‘NO ONE CAN ARGUE WITH THE AESTHETICS OF ASPARAGUS,” says Anna Thomas, author of the 1972 million-seller “The Vegetarian Epicure,” and I’d say no one can argue with its flavor, either. What tastes more like spring? To celebrate the dawning of the age of asparagus here at A Way to Garden, I asked Anna to share some copies of her latest cookbook, “Love Soup,” for a contest, and a cookoff of sorts—all in the comments, of course. Get our favorite recipes, and maybe win one of five copies of this wonderful guide to smart, fresh cuisine by telling us how you serve up your asparagus.
To enter to win a copy, simply scroll down to the comments and tell us how you like your spears. Type a whole recipe right into the comment box, or just a link to a recipe on your blog or another’s, or perhaps a tip instead about what you like asparagus served with (Anna says dill and lemon come to mind, for starters).
The backstory: I met Anna Thomas when “Love Soup” came out last fall, and promptly stocked my freezer with double batches of several of her recipes made from my winter squash and sweet potatoes and kale and the like, and stocked up on copies to give as holiday gifts. Now a whole new season of homegrown vegetables has begun, and I’m working my way through “Chapter 9: First Tastes of Spring,” and on to “Chapter 10: Green and Greener.” Heaven. Vats of Asparagus Bisque, here I come.
This must-have cookbook features 160 vegetarian recipes for soups and all the extras, from breads to spreads and salads and even sweets, needed to turn them into meals. It’s so good it won a prestigious James Beard Award May 2. (Pretty clever of us to all be celebrating her right then, huh?)
And now, let’s make something to eat.
Anna Thomas’s Asparagus Suggestions:
In Soup: Anna’s Snap Pea, Asparagus and Fennel Soup is currently on the “News” tab of her website (though you may have to scroll if you are reading this months hence).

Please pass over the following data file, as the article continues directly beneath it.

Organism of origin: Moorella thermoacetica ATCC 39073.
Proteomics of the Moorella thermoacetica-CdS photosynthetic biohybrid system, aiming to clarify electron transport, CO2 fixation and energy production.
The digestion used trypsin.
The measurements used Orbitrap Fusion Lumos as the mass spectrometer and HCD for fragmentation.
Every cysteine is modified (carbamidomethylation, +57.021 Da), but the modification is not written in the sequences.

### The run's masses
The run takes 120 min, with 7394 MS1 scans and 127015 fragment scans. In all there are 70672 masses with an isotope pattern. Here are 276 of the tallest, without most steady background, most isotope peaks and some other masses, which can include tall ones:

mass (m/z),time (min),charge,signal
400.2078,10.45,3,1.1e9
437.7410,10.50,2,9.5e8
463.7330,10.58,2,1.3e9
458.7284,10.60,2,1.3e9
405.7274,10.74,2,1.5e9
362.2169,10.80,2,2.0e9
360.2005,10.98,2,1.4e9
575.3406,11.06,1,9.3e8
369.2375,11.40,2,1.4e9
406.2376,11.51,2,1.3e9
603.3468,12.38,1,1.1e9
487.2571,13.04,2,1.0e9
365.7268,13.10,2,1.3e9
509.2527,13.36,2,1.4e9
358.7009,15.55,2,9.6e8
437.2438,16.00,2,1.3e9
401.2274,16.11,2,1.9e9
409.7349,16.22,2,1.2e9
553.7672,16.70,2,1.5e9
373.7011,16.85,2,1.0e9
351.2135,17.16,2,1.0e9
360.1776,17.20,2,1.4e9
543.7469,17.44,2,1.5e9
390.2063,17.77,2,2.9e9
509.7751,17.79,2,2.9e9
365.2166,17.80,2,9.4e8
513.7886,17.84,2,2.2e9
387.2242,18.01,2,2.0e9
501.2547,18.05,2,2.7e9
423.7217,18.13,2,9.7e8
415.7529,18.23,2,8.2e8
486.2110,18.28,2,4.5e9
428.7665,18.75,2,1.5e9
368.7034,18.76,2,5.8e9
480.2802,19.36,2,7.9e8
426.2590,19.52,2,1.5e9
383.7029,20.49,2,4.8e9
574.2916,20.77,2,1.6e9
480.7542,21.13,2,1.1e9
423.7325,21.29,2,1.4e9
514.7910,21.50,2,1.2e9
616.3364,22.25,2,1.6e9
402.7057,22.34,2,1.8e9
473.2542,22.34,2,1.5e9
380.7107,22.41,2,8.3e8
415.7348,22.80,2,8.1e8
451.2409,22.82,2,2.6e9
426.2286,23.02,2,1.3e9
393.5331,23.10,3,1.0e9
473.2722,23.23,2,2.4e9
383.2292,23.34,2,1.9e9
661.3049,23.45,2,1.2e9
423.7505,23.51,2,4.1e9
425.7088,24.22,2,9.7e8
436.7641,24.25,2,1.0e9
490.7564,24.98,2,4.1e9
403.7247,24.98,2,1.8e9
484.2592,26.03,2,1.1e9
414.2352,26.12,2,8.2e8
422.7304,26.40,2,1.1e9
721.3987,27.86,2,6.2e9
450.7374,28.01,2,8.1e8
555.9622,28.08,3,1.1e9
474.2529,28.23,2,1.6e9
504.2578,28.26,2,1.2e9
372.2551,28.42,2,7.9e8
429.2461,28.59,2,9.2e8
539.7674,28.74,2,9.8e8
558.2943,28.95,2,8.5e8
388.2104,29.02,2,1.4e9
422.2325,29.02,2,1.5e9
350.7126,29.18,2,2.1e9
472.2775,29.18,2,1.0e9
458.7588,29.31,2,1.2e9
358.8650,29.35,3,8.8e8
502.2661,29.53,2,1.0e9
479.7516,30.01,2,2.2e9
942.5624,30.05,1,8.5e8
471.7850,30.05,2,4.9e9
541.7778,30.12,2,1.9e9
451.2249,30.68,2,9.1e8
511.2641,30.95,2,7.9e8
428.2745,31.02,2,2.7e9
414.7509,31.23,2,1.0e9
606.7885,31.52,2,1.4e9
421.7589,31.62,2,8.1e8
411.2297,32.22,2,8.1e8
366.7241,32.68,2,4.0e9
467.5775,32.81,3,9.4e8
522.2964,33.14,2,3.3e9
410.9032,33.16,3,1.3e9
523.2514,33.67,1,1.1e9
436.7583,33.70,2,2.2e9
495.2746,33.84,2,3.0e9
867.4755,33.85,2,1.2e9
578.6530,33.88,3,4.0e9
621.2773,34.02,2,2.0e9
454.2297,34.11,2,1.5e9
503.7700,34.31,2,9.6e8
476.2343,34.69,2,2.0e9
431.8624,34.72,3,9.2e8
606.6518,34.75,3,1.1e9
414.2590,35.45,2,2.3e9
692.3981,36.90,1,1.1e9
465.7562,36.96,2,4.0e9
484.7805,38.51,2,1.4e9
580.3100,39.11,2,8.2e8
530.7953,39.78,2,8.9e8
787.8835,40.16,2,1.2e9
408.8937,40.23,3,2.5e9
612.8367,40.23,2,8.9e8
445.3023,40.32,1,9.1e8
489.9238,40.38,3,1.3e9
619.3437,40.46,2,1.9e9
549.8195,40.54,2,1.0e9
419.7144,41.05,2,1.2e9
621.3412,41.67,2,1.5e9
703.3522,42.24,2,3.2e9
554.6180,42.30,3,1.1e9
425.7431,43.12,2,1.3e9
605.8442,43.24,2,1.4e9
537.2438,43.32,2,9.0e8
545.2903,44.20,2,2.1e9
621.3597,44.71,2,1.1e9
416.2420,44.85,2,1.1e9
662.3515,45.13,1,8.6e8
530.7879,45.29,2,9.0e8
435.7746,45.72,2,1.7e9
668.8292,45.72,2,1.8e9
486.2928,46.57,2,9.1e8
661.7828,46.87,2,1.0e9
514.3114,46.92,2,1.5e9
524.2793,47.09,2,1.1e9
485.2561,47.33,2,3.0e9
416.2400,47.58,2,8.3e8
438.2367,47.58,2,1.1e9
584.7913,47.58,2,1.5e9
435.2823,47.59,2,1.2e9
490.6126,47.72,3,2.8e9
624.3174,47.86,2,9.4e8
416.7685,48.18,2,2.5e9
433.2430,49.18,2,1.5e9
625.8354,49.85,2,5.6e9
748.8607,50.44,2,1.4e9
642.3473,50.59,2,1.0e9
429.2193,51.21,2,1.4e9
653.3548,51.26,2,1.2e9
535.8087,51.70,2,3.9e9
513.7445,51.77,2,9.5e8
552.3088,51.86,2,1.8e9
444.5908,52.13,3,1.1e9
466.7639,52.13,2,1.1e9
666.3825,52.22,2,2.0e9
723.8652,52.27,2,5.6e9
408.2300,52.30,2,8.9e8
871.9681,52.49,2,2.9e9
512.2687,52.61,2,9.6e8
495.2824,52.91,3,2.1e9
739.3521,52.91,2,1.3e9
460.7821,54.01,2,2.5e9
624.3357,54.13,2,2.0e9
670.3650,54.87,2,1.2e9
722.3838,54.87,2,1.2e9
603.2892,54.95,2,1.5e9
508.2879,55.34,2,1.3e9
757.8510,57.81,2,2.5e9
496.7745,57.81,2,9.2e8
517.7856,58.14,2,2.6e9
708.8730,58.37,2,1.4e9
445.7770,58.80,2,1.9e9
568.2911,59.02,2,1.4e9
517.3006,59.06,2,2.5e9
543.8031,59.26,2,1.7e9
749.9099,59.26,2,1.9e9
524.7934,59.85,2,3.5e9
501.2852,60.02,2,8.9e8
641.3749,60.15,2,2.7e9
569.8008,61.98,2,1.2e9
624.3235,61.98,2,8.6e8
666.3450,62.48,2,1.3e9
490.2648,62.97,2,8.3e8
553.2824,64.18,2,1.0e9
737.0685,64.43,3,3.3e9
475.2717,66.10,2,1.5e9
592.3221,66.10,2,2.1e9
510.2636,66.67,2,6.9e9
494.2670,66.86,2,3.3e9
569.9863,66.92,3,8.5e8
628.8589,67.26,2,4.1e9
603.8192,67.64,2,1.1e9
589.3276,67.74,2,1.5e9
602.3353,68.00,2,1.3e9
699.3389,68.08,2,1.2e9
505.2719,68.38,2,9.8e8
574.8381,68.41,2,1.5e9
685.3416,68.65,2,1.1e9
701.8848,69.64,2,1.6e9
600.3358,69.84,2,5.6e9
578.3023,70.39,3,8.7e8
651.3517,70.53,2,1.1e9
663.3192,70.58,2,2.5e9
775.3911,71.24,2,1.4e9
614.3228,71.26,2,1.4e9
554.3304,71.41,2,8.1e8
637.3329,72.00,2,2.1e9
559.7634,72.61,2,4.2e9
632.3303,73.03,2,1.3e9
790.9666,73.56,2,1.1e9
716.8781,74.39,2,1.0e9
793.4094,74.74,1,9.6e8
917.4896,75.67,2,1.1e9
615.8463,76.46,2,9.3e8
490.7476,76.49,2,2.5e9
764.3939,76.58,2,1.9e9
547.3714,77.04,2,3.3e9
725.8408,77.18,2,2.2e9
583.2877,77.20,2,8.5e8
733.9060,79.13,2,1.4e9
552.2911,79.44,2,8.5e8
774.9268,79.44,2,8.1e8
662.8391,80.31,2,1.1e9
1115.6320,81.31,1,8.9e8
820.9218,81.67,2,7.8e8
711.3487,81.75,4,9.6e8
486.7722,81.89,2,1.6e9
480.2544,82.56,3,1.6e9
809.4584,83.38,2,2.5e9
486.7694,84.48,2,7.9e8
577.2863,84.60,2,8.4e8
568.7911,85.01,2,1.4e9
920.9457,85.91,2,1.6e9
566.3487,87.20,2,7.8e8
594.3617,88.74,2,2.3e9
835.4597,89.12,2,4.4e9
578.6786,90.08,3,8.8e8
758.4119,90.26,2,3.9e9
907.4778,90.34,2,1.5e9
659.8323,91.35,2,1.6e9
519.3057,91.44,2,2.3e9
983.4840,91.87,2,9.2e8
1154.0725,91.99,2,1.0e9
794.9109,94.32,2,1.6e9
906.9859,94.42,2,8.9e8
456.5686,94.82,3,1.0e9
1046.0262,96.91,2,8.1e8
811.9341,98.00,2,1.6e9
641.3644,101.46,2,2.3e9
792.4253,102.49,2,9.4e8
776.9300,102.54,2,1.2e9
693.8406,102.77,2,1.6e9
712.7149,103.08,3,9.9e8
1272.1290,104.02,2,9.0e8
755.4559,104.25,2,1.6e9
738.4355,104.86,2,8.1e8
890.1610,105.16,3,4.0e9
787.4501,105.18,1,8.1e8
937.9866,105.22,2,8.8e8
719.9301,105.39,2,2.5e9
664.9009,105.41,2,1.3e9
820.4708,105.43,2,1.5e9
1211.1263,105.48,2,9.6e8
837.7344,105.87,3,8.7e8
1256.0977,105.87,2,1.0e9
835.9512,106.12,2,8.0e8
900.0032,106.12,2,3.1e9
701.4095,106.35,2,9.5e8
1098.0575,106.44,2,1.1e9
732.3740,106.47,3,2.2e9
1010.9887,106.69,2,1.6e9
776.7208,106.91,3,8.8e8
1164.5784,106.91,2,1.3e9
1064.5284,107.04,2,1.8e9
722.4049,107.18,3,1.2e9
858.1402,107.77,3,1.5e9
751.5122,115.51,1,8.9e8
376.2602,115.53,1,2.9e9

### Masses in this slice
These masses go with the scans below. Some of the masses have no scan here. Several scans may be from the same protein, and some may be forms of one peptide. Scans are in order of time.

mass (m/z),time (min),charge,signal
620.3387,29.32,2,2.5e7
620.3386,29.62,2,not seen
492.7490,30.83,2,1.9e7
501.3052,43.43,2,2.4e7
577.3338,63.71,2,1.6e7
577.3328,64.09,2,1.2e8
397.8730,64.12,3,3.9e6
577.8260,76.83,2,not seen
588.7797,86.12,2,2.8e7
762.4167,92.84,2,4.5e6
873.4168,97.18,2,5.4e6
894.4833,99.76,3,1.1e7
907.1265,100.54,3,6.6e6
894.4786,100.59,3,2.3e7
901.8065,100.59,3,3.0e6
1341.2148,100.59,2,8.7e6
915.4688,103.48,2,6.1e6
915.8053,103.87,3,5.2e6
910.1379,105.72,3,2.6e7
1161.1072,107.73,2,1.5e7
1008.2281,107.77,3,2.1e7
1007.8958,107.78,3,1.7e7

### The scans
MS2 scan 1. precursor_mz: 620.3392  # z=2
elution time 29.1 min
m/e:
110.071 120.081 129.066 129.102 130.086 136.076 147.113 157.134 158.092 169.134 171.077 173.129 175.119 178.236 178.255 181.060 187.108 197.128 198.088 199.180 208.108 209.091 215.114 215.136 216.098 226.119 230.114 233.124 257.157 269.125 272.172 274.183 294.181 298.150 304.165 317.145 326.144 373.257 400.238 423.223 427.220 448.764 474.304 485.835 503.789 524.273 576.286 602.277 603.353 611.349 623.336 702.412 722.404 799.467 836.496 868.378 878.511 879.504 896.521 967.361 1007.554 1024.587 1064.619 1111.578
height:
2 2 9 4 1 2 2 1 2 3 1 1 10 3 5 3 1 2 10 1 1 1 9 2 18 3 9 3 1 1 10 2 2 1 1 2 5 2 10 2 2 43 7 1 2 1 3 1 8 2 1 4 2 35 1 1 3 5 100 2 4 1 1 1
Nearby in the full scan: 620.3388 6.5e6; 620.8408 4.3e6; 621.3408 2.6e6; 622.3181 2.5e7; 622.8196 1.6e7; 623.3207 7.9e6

Roasted: “I love the thin, green stalks, rolled in olive oil and a bit of sea salt and roasted until brown and crisp at the ends,” says Anna about her favorite finger food. “Oh boy–they taste like potato chips, only better!” Roll a baking sheet of spears in a couple of Tablespoons of olive oil until coated, sprinkle with sea salt, and roast in a 400 degree oven until crisp (or to taste).
In Salads: Add thin diagonally sliced raw asparagus pieces to salads, she says, combining with butter lettuce and fresh herbs, or with endive and radicchio, finished with large shavings of Parmesan (plus a vinaigrette).
My Go-to Asparagus Recipes:
Wraps: Asparagus, barely cooked, makes a great stuffing for wraps. Favorite combinations: asparagus, mesclun and hummus; asparagus, mesclun and melted Manchego cheese (or any favorite kind); asparagus, lightly scrambled or fried egg, and Parmesan or Romano cheese.
Frittatas: I showed you my basic recipe for frittata last fall, when the filling includes garden greens like kale. Right now it’s inch-long pieces of asparagus, very lightly cooked before incorporating into the egg mixture.
Frittata Improv: No time for the real deal? Simply lay whole spears on an oiled rimmed baking pan, scramble some eggs and pour the liquid over the asparagus—just about halfway covering the spears, not deep–then bake in a hot oven. Top with grated cheese and pepper when almost done. Slice with a spatula, garnish with some mesclun.